Hydatid disease in Israel

J. Nahmias, R. Goldsmith, Z. Greenberg, J. el-On

Research output: Contribution to journalArticlepeer-review

4 Scopus citations

Abstract

The prevalence pattern of hydatid disease (echinococcosis) in Israel has changed during the past 40 years. Until 1948 it was mainly common in the non-Jewish community; after 1948 its prevalence was high in Jews who immigrated to Israel from Arab countries; and since 1967 endemicity has gradually increased in some rural and semirural Arab and Druze communities. Of 224 surgically-confirmed cases of hydatid disease from these communities during 1960-1989, 52 were from Yirka, a Druze community with a population of 8200. In that town 8% of 63 dogs tested after an arecoline purge and 10% of 255 sheep at the local abattoir were found to be infected. Randomized serosurvey of 758 inhabitants indicated a 1.6% cumulative percentage of hydatid infections, leading to an extrapolated rate of 1583/100,000. Yirka thus is one of the most highly endemic areas for hydatid disease in the world.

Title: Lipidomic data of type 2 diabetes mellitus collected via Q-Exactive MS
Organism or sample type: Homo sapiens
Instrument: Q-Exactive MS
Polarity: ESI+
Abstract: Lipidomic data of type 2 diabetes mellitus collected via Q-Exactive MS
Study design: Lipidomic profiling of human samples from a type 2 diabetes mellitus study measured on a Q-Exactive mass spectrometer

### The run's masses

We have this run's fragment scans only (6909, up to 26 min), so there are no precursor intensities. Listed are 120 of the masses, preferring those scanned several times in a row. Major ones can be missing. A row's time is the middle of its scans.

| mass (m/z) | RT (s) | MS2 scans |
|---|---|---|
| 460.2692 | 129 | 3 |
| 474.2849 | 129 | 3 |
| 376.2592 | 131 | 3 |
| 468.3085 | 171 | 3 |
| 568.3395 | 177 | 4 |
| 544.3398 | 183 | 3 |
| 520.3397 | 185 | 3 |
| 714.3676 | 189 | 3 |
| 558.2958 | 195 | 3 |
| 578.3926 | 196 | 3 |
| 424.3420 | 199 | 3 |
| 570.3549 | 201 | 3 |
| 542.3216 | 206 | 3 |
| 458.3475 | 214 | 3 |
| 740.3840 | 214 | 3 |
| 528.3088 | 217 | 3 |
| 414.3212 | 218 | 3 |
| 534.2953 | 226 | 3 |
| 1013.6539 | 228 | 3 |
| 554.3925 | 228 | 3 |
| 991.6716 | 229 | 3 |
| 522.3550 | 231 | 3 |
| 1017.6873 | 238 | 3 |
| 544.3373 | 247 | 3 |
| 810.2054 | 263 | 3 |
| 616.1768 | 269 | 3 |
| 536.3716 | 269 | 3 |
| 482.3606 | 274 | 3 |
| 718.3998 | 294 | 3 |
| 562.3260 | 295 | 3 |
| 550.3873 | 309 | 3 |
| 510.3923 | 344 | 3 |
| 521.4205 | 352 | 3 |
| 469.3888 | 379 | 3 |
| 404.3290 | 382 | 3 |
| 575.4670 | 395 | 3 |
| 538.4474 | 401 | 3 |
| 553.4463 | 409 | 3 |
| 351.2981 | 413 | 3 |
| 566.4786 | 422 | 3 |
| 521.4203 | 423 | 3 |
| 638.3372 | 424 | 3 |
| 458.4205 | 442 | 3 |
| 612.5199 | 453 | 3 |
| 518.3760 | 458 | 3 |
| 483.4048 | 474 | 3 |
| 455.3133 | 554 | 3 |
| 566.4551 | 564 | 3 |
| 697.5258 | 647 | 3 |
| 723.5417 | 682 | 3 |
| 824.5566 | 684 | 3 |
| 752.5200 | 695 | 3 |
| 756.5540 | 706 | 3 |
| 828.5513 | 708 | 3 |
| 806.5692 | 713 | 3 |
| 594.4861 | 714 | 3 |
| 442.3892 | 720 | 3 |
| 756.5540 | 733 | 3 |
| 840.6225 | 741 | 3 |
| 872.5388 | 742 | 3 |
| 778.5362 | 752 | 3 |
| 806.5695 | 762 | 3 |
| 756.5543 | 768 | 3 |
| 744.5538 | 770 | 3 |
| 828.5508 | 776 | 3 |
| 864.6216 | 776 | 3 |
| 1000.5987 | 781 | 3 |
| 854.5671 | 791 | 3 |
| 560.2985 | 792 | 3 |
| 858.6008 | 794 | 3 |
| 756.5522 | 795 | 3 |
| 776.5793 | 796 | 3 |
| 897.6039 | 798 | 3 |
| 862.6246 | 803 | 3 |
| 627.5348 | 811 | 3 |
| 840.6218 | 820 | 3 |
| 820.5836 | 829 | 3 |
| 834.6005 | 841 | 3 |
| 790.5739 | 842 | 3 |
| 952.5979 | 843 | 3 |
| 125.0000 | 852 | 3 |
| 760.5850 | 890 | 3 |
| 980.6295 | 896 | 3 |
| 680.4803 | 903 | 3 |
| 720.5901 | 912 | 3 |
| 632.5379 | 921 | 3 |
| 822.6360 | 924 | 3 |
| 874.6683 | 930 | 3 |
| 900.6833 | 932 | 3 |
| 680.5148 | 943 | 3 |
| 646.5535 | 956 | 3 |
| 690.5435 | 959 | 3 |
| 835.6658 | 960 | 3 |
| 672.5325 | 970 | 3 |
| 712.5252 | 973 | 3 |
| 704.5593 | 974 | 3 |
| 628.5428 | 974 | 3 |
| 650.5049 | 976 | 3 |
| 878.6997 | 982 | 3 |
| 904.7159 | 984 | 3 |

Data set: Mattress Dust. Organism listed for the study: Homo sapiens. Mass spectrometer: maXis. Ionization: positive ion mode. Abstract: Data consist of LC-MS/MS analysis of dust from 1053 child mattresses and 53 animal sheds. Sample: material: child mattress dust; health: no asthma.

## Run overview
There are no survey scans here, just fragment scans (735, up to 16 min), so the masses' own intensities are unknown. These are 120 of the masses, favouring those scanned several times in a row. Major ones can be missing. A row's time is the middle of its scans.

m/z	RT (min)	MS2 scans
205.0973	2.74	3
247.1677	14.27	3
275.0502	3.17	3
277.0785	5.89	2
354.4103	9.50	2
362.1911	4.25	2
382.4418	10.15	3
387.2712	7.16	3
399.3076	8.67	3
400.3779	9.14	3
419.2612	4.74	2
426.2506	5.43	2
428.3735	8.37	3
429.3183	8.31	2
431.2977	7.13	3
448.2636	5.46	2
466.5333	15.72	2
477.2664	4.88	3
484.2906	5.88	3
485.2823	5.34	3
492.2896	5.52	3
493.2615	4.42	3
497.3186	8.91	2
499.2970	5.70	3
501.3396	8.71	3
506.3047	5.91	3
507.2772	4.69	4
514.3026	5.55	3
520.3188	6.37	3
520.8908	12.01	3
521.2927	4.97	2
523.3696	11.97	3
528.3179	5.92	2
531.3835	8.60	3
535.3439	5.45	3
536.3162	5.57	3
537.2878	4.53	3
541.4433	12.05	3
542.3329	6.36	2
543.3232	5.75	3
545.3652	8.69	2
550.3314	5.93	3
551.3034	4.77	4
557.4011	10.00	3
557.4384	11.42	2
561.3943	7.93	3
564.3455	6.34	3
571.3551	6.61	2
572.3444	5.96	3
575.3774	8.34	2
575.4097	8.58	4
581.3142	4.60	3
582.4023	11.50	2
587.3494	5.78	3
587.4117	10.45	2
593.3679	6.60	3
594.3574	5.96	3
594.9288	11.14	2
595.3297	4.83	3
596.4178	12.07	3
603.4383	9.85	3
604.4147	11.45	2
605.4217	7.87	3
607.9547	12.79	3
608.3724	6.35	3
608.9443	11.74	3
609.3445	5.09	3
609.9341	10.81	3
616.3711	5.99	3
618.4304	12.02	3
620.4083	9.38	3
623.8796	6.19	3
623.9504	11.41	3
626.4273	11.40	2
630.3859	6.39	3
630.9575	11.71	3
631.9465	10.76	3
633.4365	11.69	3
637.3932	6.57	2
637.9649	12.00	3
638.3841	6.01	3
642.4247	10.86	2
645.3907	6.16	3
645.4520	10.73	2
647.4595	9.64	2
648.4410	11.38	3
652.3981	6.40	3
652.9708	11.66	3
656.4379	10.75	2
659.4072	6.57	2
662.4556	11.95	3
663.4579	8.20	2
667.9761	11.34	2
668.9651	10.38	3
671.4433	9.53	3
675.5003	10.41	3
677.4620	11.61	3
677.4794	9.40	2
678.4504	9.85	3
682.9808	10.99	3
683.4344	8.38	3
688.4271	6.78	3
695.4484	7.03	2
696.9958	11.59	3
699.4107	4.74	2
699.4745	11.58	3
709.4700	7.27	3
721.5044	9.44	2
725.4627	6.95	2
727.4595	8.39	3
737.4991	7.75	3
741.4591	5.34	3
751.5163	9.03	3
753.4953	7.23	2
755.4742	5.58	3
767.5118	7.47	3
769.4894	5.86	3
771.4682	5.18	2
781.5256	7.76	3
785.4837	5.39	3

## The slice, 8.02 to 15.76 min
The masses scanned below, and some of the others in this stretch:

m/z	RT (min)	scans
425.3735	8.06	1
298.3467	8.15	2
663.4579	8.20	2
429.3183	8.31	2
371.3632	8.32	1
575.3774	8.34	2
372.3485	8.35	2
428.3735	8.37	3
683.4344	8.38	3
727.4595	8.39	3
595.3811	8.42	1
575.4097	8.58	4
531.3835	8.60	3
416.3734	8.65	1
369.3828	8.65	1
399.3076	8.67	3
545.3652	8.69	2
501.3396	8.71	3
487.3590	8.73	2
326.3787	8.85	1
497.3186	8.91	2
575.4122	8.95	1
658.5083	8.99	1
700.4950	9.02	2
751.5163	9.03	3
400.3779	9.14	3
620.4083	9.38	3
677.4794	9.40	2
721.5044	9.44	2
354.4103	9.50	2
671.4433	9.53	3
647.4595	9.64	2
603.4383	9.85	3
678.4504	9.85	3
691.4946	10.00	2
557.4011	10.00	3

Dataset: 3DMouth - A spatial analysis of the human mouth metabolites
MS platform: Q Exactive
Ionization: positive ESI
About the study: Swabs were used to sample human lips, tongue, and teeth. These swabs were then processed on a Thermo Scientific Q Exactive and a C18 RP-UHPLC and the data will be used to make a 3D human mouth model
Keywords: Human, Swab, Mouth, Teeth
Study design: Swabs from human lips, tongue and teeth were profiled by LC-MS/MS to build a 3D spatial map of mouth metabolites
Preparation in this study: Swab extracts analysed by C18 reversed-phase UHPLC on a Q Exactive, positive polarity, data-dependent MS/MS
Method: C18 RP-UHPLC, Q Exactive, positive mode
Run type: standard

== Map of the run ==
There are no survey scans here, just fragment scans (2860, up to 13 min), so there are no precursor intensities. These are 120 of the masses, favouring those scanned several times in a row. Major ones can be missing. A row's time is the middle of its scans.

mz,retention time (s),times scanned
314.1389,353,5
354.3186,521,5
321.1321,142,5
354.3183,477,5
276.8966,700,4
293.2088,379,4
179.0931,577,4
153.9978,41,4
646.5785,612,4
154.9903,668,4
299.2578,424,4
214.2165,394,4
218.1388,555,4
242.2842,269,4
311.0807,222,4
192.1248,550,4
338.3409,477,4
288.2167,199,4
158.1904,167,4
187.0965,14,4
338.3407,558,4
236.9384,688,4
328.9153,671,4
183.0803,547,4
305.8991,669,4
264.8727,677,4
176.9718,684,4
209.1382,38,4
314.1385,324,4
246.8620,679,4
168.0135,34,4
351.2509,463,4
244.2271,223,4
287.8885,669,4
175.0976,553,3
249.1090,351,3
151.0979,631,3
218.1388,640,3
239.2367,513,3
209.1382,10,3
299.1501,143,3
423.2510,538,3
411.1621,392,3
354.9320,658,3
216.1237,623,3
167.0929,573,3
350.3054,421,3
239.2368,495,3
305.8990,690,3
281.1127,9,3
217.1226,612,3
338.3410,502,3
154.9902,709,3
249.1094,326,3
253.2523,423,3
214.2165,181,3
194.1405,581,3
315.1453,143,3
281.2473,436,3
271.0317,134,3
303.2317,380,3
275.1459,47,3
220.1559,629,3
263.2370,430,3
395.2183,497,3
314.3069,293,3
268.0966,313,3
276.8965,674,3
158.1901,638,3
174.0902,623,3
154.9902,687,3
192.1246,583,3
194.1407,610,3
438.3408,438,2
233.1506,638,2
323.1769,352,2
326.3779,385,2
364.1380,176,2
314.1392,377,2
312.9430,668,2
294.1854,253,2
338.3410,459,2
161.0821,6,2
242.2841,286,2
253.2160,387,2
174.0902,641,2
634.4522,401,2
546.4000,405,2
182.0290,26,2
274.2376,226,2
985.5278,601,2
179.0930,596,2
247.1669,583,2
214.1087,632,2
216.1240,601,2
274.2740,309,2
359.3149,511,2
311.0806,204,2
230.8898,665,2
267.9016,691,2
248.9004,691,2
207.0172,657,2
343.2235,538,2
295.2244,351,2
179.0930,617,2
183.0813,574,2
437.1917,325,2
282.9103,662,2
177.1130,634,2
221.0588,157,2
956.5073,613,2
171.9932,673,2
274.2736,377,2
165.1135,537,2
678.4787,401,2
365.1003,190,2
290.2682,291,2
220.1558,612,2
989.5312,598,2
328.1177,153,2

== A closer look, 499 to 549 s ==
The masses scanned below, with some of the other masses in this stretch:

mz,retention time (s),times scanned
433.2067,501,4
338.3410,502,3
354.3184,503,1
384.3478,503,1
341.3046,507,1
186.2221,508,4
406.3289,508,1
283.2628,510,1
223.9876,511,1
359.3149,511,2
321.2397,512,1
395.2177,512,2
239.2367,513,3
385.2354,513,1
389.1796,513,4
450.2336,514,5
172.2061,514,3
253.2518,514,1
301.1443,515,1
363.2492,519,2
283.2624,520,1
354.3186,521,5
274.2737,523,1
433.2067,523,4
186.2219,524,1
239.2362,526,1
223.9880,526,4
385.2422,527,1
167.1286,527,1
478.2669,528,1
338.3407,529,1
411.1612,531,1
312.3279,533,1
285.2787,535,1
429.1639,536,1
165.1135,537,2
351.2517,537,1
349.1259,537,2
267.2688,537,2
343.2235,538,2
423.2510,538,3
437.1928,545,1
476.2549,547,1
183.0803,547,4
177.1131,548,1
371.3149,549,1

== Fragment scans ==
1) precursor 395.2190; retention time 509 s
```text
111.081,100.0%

Original languageEnglish
Pages (from-to)529-534, 600
JournalHarefuah
Volume124
Issue number9
StatePublished - 1 Jan 1993
Externally publishedYes

ASJC Scopus subject areas

  • Medicine (all)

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